The dialogue between Edward and Will near the end makes me shake my head in awe.

At the outset, I am puzzling over the title. Musical Chairs turns out to be a website for job-searching musicians, but later I see a broader reason that this title was chosen. Throughout the chaos that unfolds for Bridget and Will this summer, the characters are constantly changing places, rotating, and assuming new positions, and it’s fine, because—and here’s our real message—change is not failure.

The references to the musical “My Fair Lady” are icing on the cake.

Highly recommended, and likely to be one of this year’s best books.  

Pretty Things, by Janelle Brown*****

Nina is a second generation grifter, a talented thief that uses social media to spot and follow the conspicuously wealthy, then set up an opportunity to rip them off. But now Nina has gone straight; her college education has made it possible to earn an honest living. However, her mother’s chemo bills are stacking up, her mom too weak to find and execute her own ten-finger specials, and so Nina finds herself back in the game.

My thanks go to Net Galley and Random House for the review copy. This book is for sale today.

Vanessa Fucking Liebling is an heiress, a spoiled daddy’s girl that has found an avocation as a social media influencer. She thinks nothing at all of dropping tens of thousands of dollars for a single dress that she will wear once; she is courted by upscale manufacturers of women’s clothing, accessories, and you-name-it, and she flies free of charge to famous cities around the world with a small coterie of women like herself, the chosen ones that have the Instagram followers that make their endorsements so valuable. But when her father dies, Vanessa soon learns that the money problems he’s tried to tell her about are indeed real. With her party budget in the crapper and a schizophrenic brother to look after, Vanessa ditches the New York fashionistas and heads to the family’s vacation home, Stonehaven, located in Lake Tahoe, California. She is about to come nose-to-nose with destiny.

Our two protagonists, Nina and Vanessa, are featured alternately in the first and third person respectively; in addition, we catch snippets of their earlier lives and the critical events that have molded them.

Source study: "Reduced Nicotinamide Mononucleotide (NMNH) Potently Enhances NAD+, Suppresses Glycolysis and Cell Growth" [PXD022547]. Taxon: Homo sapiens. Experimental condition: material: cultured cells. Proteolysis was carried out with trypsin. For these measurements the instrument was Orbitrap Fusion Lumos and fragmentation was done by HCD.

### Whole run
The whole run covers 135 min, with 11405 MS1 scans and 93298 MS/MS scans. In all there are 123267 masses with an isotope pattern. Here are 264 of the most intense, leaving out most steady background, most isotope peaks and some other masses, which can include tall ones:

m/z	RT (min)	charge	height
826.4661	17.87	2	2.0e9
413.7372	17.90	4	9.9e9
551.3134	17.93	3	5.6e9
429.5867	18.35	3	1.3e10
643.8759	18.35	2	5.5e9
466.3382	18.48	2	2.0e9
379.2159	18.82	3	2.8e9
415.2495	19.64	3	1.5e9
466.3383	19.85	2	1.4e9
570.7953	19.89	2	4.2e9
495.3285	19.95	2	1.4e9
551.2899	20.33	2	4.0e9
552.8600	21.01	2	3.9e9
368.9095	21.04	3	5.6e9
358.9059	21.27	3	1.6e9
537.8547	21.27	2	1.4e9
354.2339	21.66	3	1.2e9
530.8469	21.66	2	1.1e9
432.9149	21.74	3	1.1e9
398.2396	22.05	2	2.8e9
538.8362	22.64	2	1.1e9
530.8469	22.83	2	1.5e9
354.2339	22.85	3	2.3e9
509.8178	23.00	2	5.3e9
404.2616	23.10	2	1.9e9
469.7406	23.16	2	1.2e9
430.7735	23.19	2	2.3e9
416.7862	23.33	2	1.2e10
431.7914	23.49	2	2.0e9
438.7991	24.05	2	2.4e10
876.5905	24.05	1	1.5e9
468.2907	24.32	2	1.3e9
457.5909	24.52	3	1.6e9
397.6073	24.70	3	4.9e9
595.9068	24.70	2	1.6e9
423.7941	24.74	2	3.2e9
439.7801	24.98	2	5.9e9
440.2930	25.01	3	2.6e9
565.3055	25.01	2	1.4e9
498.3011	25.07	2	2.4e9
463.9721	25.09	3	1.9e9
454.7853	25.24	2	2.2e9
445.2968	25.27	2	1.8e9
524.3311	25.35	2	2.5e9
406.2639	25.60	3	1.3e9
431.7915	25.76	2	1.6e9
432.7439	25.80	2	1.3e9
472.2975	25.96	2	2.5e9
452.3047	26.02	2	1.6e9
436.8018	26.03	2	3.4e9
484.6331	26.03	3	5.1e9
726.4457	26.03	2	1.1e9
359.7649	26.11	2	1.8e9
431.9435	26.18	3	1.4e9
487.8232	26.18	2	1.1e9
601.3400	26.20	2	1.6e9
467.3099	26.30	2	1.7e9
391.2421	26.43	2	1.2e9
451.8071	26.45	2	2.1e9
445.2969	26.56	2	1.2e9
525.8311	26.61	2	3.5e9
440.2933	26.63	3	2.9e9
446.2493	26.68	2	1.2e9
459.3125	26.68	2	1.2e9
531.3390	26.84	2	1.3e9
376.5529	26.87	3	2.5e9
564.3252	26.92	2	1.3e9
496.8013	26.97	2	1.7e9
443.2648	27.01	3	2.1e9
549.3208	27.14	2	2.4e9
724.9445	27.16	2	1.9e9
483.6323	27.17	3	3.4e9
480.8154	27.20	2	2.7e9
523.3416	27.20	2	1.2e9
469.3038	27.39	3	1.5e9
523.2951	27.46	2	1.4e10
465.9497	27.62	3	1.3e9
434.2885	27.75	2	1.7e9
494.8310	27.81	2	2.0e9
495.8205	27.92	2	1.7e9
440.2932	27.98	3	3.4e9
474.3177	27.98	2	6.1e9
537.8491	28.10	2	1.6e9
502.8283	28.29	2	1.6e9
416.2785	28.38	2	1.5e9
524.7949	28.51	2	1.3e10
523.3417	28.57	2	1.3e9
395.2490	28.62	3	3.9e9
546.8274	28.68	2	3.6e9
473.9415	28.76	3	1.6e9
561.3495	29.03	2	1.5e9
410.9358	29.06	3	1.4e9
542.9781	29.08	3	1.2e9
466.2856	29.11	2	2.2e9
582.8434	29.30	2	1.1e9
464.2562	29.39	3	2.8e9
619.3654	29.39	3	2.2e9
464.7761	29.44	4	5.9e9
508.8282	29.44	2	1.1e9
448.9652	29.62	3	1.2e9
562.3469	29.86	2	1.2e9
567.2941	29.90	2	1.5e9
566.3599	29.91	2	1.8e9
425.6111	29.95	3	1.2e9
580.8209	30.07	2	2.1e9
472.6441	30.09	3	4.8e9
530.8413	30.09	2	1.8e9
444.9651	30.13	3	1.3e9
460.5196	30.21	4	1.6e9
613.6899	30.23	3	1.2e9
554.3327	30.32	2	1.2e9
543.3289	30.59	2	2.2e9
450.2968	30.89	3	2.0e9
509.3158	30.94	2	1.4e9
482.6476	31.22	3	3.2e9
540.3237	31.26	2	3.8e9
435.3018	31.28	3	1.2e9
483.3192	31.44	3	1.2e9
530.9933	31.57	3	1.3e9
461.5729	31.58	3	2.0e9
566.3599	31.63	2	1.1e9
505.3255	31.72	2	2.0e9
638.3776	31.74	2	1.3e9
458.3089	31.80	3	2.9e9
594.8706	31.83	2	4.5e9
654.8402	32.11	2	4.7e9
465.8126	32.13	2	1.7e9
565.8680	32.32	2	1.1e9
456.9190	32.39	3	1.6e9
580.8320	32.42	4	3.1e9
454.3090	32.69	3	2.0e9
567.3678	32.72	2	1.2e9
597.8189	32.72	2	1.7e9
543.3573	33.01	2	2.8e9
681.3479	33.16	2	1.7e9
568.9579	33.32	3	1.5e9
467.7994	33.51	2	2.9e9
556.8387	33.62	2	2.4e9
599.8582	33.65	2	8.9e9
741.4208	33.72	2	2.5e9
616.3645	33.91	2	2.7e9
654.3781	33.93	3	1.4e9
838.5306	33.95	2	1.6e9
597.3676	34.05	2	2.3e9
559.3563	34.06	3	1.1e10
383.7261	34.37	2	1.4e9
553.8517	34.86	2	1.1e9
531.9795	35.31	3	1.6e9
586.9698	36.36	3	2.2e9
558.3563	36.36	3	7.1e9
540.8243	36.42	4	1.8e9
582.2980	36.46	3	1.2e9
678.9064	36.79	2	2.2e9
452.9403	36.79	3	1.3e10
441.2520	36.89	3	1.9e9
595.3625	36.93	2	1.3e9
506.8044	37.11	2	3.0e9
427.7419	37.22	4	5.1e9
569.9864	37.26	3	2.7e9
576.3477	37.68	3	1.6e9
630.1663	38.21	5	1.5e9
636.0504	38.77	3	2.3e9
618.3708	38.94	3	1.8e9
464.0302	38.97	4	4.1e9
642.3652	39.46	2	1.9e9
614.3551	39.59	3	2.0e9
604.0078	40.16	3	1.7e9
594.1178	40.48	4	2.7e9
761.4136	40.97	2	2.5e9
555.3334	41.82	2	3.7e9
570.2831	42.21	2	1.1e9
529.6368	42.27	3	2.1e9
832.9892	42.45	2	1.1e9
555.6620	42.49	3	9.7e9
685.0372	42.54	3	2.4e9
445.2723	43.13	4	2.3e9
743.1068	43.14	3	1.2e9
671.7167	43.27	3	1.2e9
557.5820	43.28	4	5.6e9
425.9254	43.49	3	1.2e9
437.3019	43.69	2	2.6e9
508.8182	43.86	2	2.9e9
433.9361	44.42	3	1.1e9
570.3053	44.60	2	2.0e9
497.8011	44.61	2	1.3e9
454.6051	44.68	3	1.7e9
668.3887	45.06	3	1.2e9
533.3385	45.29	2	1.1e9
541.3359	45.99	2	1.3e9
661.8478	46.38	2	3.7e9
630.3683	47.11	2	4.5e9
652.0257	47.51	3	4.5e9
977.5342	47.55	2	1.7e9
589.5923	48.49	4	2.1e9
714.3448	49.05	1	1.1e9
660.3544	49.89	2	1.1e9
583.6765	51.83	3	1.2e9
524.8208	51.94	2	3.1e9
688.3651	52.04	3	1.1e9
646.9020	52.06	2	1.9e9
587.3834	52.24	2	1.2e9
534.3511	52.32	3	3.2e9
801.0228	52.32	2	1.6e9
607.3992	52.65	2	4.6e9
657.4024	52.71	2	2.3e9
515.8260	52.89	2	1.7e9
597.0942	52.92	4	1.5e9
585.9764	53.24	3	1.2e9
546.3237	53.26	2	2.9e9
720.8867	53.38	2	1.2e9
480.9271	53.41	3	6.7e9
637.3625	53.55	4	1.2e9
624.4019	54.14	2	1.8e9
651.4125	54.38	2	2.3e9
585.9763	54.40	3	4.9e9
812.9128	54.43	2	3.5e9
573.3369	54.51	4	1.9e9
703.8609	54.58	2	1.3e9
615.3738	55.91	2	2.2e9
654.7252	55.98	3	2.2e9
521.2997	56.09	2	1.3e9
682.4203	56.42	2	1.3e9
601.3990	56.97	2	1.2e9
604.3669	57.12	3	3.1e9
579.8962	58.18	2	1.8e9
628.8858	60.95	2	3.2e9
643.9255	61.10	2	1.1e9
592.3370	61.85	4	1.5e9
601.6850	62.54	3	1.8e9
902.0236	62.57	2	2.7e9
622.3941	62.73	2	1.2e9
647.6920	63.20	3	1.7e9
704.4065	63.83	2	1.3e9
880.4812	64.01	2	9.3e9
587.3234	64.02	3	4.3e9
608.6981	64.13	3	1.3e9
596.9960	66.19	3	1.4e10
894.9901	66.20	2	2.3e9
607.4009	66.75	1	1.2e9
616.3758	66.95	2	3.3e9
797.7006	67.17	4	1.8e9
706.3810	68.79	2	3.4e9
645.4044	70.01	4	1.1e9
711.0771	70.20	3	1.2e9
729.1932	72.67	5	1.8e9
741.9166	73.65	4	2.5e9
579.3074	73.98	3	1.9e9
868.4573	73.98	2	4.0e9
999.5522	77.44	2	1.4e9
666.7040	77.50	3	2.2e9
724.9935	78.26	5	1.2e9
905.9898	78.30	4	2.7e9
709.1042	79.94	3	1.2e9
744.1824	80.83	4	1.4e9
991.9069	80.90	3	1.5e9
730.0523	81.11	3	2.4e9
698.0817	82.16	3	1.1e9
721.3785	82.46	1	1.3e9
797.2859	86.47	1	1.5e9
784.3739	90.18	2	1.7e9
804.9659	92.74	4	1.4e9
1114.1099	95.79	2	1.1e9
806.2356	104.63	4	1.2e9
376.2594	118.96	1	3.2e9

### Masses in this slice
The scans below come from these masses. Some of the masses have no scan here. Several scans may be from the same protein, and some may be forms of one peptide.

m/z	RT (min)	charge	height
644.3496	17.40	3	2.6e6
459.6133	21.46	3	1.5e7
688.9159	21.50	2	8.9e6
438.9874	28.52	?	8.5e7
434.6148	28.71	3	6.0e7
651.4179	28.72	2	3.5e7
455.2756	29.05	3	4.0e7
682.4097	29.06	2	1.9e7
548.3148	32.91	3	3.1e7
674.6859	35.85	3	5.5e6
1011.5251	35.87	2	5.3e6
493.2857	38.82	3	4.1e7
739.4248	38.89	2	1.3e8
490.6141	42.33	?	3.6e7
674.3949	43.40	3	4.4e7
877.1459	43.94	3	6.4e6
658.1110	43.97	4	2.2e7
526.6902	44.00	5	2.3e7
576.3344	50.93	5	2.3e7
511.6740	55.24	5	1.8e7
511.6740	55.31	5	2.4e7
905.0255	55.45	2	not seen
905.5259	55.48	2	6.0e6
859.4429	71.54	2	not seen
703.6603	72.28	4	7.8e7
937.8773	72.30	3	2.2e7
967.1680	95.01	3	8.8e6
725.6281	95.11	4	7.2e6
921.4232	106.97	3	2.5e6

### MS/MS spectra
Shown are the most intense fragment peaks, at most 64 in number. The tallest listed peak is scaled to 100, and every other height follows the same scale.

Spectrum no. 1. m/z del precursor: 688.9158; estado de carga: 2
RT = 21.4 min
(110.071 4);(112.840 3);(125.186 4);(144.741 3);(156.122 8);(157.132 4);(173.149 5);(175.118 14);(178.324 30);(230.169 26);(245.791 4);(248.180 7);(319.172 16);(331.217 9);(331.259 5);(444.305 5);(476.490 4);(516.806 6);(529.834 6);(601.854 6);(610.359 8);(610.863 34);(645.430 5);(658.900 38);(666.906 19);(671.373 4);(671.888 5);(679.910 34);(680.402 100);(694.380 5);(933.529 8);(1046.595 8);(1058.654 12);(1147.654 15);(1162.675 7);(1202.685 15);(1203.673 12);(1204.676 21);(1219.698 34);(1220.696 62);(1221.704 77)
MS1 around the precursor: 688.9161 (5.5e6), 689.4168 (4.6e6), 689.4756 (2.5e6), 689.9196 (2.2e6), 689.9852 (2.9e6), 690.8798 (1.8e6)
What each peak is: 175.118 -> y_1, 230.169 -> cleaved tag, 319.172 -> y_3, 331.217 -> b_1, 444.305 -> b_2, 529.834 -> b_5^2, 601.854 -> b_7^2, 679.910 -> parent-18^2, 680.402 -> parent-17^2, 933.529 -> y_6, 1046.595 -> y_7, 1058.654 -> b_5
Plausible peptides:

Though Nina is a crook, I find her easier to like and bond with than Vanessa. Nina, despite her dishonesty, cynicism, and the immense chip on her shoulder, is an underdog, a scrappy fighter determined to better herself and to take care of her mama. She isn’t a violent offender, and the marks she steals from are so filthy stinking rich they hardly notice the loss of a wristwatch here, an antique vase there. It’s hard not to feel that if the world were a fairer place, the dilettante wouldn’t have that much stuff to start with, and Nina wouldn’t have to scramble to get by and take care of her sick mother.

Vanessa, by contrast, is a much harder sell. Brown develops the hell out of this character, showing her gradual awakening as she realizes how shallow her entire existence is, and how devoid she is of any true friends. At first I am having none of it. Poor little rich girl indeed; cry me a river! But Brown keeps chipping away at my resistance, and eventually I see Vanessa as a flawed human being with problems, rather than a rich person that deserves whatever karma comes her way.

My first book by this author was Watch Me Disappear, a glorious work of suspense that kept me enraptured till the last twenty percent, at which point I was consumed by dismay. Therefore I read this book with avidity, and yet at the same time I am on the alert, wondering if this story will also be resolved with a you’ve-gotta-be-kidding-me ending. My fears prove groundless. The main storyline as well as the smaller bits all come together in a way I find deeply satisfying. The ending is a complete surprise.

My one small criticism at the outset was the schtick about Nina’s mother’s chemo. It’s been done, and done again, and done again. I’m thinking I’d like the story better if she would just let the grifter be a grifter, rather than carrying on about poor, dying mom. However, there’s an additional twist at the end that I did. Not. See. Coming.